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Ignore your bully (or perceived bully) is for dogs...

...who act threatening around other dogs.

It may sound strange, but I LOVE working with this behavior.

From your dog's point of view, there is a bully causing problems and it's your dog's responsibility as the hero, to stop it. The bully (or perceived bully in most cases) is the other dog, in your dog's eyes.

I use the term bully, because it makes it easier for us to understand how our dogs may be feeling.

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We can't change our bullies, but we can choose how to respond.

Sometimes dogs need space. The behaviors we describe as aggressive or threatening, are dogs asking for space.

 

These behaviors can be more intense than needed based on many factors. To help them communicate their need for space without intensifying the situation we can teach them appropriate skills to ask for what they need without looking threatening.

Choosing aggressive behaviors usually makes things worse. Choosing to walk away, many times can make things better. Choosing to accept, embrace and love is the best possible outcome.

Your dog is not bad.

To determine if your dog is displaying threatening behavior, we need to look at several factors. Aggression (threatening behavior) can look like:

Growling, snapping, lunging, barking, nipping, biting.

These behaviors can also be appropriate in certain situations.

 

If your dog is displaying these behaviors, quite likely, your dog is:

 

  • Afraid of something.

  • Feels his or her life is in danger.

  • Thinks something is being taken away.

  • Interprets that someone they love is being threatened.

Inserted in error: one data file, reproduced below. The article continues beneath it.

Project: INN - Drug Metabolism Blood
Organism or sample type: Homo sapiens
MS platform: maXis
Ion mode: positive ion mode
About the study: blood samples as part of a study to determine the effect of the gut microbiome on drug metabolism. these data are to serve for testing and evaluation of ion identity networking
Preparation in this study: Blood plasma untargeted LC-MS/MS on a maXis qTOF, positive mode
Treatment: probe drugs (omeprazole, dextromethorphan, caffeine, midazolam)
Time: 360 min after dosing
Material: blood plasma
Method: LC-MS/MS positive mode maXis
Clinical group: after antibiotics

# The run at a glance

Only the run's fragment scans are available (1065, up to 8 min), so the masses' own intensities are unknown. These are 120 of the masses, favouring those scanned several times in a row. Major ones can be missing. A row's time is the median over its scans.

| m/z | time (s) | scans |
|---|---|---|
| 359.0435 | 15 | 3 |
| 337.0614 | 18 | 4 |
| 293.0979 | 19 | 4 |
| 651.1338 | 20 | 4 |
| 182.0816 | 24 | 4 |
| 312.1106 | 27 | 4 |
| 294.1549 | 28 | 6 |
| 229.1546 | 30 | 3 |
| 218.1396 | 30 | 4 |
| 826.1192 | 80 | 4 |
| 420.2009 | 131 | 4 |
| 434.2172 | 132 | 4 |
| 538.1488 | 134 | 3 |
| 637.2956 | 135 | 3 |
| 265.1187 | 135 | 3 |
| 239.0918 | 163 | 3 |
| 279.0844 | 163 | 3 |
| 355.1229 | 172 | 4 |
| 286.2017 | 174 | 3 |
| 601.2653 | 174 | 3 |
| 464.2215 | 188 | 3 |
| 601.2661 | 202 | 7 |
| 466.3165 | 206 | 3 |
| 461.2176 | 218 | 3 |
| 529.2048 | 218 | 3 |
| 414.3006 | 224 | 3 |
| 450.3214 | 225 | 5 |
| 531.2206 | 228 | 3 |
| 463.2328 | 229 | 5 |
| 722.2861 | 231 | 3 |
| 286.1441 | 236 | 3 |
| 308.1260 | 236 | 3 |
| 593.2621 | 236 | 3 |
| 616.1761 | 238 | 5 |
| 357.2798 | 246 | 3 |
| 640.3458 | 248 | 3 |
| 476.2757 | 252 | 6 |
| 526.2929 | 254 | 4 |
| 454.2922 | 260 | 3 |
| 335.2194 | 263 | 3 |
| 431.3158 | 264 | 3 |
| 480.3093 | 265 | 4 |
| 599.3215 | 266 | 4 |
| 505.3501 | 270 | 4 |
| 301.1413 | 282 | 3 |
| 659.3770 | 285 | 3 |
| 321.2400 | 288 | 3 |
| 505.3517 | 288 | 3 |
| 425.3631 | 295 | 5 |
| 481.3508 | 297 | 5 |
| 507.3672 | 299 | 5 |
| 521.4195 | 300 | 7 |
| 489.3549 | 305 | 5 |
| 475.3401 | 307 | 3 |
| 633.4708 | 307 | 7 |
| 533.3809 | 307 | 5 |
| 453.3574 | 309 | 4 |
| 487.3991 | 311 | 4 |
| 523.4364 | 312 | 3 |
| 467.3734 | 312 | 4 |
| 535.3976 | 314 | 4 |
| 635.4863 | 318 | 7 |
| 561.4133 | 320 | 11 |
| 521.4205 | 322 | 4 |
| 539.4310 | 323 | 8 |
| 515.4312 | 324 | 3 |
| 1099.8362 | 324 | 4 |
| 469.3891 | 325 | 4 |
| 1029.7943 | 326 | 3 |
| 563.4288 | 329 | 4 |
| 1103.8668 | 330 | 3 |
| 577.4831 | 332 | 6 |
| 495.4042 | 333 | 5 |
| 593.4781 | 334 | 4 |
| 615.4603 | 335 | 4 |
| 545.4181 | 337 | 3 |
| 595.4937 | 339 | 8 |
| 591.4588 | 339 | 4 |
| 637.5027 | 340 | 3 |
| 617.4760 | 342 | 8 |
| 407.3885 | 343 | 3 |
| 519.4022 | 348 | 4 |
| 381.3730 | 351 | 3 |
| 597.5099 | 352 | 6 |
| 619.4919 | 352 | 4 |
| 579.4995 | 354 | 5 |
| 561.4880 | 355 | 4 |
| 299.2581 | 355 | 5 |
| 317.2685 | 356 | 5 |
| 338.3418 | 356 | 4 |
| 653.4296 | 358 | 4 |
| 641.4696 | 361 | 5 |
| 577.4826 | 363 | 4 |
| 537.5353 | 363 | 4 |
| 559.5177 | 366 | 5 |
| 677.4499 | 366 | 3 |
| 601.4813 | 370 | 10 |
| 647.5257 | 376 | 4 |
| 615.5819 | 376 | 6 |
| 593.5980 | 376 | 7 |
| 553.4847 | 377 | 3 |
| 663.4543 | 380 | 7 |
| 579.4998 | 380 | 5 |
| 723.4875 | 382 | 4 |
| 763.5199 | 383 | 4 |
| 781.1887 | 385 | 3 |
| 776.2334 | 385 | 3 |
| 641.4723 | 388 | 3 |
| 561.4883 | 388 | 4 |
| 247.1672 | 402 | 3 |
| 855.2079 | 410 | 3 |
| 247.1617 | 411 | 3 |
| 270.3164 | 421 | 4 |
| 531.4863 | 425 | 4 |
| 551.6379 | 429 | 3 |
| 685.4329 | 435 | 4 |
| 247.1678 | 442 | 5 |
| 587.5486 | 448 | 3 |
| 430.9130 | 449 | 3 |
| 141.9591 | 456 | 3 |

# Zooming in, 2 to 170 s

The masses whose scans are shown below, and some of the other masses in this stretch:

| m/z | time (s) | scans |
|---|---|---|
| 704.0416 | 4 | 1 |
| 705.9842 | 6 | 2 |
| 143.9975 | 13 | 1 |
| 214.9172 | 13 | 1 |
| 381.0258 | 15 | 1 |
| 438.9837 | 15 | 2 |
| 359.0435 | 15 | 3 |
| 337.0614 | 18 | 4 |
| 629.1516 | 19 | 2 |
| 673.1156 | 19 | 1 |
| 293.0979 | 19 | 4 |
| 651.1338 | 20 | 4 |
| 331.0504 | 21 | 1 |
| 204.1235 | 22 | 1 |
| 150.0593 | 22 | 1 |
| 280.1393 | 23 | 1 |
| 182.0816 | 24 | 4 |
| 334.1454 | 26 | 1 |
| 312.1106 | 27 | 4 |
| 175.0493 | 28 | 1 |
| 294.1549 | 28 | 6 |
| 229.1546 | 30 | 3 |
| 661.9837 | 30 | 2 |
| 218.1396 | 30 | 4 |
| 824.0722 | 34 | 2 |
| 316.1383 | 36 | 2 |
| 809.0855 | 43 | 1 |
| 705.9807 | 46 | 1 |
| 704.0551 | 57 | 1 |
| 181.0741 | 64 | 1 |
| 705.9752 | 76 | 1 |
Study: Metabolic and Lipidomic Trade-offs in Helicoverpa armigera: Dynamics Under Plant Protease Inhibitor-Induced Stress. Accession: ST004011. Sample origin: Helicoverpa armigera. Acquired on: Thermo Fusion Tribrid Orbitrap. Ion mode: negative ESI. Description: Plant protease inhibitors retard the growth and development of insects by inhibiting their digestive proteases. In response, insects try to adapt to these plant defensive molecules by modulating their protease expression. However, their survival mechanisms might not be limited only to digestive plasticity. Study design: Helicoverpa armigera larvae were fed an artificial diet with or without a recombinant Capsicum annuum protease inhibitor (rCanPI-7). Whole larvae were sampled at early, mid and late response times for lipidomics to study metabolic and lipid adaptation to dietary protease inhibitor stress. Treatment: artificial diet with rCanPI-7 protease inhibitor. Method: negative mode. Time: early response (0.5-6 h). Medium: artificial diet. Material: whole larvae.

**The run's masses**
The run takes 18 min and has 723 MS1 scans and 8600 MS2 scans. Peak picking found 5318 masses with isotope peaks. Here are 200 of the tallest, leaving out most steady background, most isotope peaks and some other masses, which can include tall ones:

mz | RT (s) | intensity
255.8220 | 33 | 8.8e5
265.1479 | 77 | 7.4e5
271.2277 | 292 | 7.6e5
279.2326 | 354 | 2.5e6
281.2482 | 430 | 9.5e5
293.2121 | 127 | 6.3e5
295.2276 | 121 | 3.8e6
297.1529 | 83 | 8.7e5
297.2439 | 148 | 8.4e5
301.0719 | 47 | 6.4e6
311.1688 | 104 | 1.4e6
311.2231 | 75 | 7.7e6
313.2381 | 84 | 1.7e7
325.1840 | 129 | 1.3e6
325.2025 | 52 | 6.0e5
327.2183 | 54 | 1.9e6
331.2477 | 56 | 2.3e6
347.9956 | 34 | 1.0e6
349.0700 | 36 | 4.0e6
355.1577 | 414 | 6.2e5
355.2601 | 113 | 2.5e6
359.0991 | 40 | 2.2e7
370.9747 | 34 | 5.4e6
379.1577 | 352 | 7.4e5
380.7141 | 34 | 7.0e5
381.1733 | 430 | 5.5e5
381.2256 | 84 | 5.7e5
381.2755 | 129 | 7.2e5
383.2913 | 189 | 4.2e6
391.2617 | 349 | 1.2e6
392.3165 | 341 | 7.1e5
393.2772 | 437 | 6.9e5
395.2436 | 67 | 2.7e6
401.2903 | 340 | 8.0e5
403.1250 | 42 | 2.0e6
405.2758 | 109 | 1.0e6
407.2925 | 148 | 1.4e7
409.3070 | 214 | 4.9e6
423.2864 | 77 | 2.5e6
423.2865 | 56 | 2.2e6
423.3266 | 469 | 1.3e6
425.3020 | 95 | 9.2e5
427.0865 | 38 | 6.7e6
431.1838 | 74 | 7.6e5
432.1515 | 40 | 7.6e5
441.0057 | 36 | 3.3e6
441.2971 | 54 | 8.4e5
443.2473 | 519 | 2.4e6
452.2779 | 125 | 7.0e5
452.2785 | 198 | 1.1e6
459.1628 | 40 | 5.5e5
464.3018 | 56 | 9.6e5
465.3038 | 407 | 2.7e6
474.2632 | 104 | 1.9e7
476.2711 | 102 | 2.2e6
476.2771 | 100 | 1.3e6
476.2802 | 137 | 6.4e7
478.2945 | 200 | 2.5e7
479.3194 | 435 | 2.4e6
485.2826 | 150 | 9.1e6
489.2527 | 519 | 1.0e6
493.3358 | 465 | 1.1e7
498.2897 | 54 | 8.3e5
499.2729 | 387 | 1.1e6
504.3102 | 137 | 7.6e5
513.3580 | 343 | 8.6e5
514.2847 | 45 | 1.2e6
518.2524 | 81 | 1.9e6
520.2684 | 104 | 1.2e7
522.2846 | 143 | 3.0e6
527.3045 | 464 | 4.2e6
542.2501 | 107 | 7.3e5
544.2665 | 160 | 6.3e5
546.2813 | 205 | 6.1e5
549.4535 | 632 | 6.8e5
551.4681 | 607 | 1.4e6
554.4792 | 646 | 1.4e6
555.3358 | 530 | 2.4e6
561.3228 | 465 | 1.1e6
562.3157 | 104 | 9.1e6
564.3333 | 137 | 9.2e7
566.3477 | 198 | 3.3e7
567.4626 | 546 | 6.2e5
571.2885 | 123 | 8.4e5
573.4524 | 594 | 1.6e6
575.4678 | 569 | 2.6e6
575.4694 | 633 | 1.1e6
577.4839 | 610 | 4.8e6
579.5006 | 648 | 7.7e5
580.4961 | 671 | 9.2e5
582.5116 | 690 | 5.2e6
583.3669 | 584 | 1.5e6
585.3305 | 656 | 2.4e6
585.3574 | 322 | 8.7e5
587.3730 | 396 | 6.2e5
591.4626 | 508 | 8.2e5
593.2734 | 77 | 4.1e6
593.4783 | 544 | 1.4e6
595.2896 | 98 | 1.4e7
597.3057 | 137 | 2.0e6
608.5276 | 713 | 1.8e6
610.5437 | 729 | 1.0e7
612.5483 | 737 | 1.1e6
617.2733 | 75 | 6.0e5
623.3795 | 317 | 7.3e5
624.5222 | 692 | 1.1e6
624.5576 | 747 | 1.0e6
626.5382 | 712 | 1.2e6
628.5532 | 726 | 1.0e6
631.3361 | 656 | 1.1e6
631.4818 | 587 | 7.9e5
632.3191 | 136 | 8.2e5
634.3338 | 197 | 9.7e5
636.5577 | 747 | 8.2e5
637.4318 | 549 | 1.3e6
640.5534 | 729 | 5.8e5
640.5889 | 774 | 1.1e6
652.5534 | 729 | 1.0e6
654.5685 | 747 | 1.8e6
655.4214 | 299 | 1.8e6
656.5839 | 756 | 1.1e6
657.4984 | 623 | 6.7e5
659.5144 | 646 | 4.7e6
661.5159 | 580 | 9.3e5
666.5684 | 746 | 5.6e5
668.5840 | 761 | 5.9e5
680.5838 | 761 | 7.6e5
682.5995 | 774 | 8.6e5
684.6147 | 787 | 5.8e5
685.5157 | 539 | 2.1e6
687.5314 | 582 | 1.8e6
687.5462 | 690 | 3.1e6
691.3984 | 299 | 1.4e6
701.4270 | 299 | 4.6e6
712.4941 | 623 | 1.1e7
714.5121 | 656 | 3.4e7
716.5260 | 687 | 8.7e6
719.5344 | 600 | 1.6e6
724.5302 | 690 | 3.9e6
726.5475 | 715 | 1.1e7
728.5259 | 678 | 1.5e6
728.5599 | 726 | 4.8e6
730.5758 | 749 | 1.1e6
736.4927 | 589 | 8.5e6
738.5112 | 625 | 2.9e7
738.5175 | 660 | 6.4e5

• Has other underlying reasons for acting this way.

  • Asking the other dog for some space while they process feelings.

You'll be more successful if you start training when you think...

"Was my dog just being aggressive or getting bullied?"

You'll be less successful if you start training

as a last resort.

If you feel you have a dog that is not appropriate for your family, separate the animals or/and humans that may be in danger. Now.

There are lots of options. I'll listen without judgement and be compassionate, kind and realistic.

Safety first. I'll be straight with you in sharing my opinion and helping find a safe solution, which may include:

  • Weekly training sessions to change behavior.

  • Suggesting a second opinion.

  • Helping you find a Board Certified Veterinary Behaviorist.

  • or/and discussing other options.

A Veterinary Behaviorist has achieved the title of Veterinarian plus has continued education to specialize in the field of behavior.

 

I am not a Veterinarian. I'm a dog trainer very interested and experienced in serious behavior issues, especially reactive dogs. I continue my education, pay attention to new scientific studies and at least once a year consult with a Veterinarian to verify my methods are appropriate.​ Sherry Clark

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